Manage episode 339222179 series 3334571
"Sonnet’s Shakespeare itself came out of thinking about the form of erasure, what working in that form could do and mean. And at the time there were conversations about appropriative poets where there were specific instances of pretty shady power dynamics around certain poets taking certain texts and presenting them as their own and saying, 'This is just an appropriative poetics move.’ And I was looking at critical writing about it, and I couldn't find anything that talked about the role of the poet who is doing that as censorial or as somehow violencing the original text. I was thinking about my resonance with the word erasure and thinking about censoring and deleting what somebody else has already said resonates with me as an analogy for being black, being mixed race, being racialized, and non-European in spaces that are predominantly Anglo-Canadian and in rooms where, classrooms where, playgrounds where, churches where, certain signifiers of difference would make fitting in harder.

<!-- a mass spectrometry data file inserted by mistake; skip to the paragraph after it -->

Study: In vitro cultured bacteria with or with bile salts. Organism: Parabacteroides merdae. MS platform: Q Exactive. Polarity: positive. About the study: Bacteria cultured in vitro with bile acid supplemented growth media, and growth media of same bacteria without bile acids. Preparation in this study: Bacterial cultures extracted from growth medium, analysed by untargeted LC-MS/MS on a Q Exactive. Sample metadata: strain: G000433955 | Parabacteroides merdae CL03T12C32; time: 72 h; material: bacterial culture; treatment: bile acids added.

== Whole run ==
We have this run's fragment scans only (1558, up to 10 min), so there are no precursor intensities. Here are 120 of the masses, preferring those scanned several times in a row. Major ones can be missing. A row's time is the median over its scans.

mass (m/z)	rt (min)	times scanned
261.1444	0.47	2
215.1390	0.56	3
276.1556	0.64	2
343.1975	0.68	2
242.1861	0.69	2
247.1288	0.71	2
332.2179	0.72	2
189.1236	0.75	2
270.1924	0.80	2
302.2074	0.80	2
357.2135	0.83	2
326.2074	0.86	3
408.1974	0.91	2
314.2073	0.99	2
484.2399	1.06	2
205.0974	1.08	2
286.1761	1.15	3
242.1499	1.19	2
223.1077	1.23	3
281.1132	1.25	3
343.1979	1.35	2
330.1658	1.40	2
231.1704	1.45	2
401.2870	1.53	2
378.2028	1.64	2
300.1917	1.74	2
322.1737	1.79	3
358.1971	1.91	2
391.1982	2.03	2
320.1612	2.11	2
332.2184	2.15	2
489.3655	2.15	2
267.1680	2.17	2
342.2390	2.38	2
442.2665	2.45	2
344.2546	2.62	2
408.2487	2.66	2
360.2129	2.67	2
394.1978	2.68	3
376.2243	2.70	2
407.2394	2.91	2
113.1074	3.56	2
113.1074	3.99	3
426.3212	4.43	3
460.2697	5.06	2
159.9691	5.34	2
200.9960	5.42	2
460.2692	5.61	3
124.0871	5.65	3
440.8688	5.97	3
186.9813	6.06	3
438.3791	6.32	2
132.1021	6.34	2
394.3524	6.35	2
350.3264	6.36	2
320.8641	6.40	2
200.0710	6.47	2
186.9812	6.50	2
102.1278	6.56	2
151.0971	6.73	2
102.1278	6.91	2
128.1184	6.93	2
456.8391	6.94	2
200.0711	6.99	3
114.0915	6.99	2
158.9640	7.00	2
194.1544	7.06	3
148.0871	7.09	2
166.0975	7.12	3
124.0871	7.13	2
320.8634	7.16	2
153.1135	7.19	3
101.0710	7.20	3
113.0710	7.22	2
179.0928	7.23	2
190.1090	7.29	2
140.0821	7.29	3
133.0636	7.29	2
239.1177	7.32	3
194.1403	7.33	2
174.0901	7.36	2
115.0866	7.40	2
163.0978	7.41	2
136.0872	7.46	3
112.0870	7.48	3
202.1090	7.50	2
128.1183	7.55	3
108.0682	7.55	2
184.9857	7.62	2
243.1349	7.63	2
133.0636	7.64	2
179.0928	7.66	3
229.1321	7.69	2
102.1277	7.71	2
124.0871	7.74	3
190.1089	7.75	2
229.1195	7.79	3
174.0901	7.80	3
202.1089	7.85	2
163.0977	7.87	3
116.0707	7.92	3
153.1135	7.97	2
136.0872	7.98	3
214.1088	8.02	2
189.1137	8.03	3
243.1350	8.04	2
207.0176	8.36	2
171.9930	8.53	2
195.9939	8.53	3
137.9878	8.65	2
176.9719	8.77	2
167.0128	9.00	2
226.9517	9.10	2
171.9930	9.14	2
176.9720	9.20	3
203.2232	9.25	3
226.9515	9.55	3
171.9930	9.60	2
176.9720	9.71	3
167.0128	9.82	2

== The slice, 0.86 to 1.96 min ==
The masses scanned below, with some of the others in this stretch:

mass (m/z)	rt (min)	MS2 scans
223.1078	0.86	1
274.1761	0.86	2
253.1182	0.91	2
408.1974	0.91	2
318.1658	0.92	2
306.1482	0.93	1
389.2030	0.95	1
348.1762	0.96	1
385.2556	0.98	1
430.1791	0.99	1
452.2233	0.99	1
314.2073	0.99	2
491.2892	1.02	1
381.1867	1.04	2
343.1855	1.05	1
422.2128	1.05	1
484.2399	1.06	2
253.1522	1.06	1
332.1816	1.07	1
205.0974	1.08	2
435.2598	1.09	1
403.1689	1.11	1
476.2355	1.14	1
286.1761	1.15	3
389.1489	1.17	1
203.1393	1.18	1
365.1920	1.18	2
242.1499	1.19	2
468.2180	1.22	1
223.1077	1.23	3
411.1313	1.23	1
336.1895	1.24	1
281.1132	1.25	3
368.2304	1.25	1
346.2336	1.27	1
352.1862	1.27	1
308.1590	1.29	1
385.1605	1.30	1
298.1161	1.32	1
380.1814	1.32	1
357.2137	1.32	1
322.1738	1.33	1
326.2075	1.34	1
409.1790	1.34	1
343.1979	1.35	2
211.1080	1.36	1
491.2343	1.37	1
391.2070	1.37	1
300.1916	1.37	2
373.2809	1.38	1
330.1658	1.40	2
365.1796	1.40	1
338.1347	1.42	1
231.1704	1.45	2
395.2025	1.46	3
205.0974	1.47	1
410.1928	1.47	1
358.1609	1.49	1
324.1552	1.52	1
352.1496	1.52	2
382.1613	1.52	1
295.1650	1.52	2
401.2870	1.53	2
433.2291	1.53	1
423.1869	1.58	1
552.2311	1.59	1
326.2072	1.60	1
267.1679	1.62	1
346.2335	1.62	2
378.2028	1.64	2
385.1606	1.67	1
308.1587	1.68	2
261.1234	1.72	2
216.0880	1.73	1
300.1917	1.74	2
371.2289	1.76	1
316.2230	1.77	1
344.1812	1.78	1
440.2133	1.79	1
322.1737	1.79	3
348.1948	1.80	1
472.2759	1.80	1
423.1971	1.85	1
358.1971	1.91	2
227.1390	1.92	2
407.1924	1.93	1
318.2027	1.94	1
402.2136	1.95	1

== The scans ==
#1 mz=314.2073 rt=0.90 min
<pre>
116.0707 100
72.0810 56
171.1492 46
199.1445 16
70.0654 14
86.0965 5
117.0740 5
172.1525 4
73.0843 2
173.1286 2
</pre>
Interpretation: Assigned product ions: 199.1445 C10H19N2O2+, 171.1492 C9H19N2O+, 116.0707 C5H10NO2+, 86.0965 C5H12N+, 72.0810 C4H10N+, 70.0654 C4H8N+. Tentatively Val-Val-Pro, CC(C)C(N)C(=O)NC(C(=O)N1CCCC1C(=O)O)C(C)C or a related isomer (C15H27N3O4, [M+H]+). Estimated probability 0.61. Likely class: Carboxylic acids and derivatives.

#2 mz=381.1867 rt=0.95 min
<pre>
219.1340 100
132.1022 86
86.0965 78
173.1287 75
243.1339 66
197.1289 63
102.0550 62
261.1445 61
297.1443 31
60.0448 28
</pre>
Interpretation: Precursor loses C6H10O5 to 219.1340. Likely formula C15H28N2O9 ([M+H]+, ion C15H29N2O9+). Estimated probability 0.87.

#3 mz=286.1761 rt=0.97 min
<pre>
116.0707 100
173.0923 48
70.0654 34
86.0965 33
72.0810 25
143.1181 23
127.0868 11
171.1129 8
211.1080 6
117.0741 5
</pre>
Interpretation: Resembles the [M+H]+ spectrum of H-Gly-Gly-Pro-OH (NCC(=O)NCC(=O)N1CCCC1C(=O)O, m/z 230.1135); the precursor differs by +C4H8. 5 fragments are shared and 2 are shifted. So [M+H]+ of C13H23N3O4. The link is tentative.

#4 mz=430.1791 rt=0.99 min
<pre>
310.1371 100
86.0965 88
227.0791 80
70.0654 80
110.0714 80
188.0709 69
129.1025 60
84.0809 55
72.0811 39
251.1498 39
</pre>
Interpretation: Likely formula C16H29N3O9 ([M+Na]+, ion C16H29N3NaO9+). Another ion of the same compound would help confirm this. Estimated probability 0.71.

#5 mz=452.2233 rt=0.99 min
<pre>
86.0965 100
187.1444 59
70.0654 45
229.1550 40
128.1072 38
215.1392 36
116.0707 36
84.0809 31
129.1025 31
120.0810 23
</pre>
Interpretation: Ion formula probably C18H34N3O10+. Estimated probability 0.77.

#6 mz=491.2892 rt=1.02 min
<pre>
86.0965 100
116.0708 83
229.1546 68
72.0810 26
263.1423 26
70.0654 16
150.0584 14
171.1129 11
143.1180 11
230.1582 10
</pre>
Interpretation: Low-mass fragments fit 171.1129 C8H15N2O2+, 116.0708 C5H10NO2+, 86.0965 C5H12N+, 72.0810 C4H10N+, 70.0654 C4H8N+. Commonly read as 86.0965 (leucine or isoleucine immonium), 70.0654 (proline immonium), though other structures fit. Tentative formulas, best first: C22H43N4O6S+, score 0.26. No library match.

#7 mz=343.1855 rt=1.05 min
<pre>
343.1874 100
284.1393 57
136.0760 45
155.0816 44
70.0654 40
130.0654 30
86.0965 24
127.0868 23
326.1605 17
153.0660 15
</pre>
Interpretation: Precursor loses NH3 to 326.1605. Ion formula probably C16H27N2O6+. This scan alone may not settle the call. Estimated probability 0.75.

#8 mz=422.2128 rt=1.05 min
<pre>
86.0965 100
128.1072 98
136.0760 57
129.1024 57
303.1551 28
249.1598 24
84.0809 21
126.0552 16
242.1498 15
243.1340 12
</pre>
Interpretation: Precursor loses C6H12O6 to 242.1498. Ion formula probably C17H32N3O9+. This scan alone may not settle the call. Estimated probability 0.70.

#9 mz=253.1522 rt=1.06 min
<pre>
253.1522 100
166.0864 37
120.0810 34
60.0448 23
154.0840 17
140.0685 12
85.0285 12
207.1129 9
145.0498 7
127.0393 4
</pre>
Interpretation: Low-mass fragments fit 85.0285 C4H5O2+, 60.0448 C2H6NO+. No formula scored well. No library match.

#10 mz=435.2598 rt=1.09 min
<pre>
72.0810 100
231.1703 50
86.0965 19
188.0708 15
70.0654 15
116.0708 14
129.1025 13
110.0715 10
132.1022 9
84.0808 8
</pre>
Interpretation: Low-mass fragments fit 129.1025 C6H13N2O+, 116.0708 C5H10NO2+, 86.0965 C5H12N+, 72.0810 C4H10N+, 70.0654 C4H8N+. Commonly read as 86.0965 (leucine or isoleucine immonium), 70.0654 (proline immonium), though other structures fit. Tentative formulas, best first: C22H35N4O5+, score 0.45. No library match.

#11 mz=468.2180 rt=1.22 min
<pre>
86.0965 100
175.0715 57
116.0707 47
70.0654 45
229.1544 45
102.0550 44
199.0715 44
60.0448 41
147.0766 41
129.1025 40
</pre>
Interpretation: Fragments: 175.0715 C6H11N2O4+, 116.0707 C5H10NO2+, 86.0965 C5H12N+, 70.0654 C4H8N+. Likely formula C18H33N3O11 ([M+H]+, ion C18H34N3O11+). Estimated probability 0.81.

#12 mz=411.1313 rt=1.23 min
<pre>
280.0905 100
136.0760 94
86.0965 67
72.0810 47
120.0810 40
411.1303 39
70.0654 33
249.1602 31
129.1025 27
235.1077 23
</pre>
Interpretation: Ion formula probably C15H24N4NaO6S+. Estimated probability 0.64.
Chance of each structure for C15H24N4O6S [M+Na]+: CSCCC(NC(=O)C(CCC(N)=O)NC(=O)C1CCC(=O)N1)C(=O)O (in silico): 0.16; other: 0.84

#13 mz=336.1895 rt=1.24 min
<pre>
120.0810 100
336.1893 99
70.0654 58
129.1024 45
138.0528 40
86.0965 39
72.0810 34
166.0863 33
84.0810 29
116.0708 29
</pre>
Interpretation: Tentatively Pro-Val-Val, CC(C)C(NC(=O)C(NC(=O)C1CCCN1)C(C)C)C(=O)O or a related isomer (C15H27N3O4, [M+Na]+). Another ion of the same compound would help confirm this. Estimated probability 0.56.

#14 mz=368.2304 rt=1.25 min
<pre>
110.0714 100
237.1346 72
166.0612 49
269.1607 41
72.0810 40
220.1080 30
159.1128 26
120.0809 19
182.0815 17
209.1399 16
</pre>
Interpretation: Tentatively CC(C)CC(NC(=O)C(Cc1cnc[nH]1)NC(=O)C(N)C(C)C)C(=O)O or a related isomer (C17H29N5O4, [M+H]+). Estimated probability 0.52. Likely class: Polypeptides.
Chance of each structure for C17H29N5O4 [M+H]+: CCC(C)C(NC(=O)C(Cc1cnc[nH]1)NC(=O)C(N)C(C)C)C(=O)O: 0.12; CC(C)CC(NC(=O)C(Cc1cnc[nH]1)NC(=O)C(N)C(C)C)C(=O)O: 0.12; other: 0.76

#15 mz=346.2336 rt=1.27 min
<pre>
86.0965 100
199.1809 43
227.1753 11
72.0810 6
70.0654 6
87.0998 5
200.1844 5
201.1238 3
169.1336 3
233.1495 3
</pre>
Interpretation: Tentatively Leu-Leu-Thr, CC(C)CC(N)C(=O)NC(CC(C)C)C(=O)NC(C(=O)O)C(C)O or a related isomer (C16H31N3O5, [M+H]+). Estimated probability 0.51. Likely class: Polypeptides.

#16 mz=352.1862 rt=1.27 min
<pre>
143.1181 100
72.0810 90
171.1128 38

One tries very hard. At least I did as a child to just try to fit in and make my visible difference as minimal, as invisible as possible. So it's a way of thinking about erasing the self. And so I took that theme and thought, How do I show through a poetic erasure this dynamic of self-erasure and feeling erased?”
Sonnet L'Abbé is a Canadian poet, songwriter, editor and professor. They are the author of A Strange Relief, Killarnoe, and Sonnet's Shakespeare. Sonnet's Shakespeare was a Quill and Quire Book of the Year. In 2014 they edited the Best Canadian Poetry in English anthology. Their chapbook, Anima Canadensis, won the 2017 bpNichol Chapbook Award. They teach Creative Writing and English at Vancouver Island University, and are a poetry editor at Brick Books.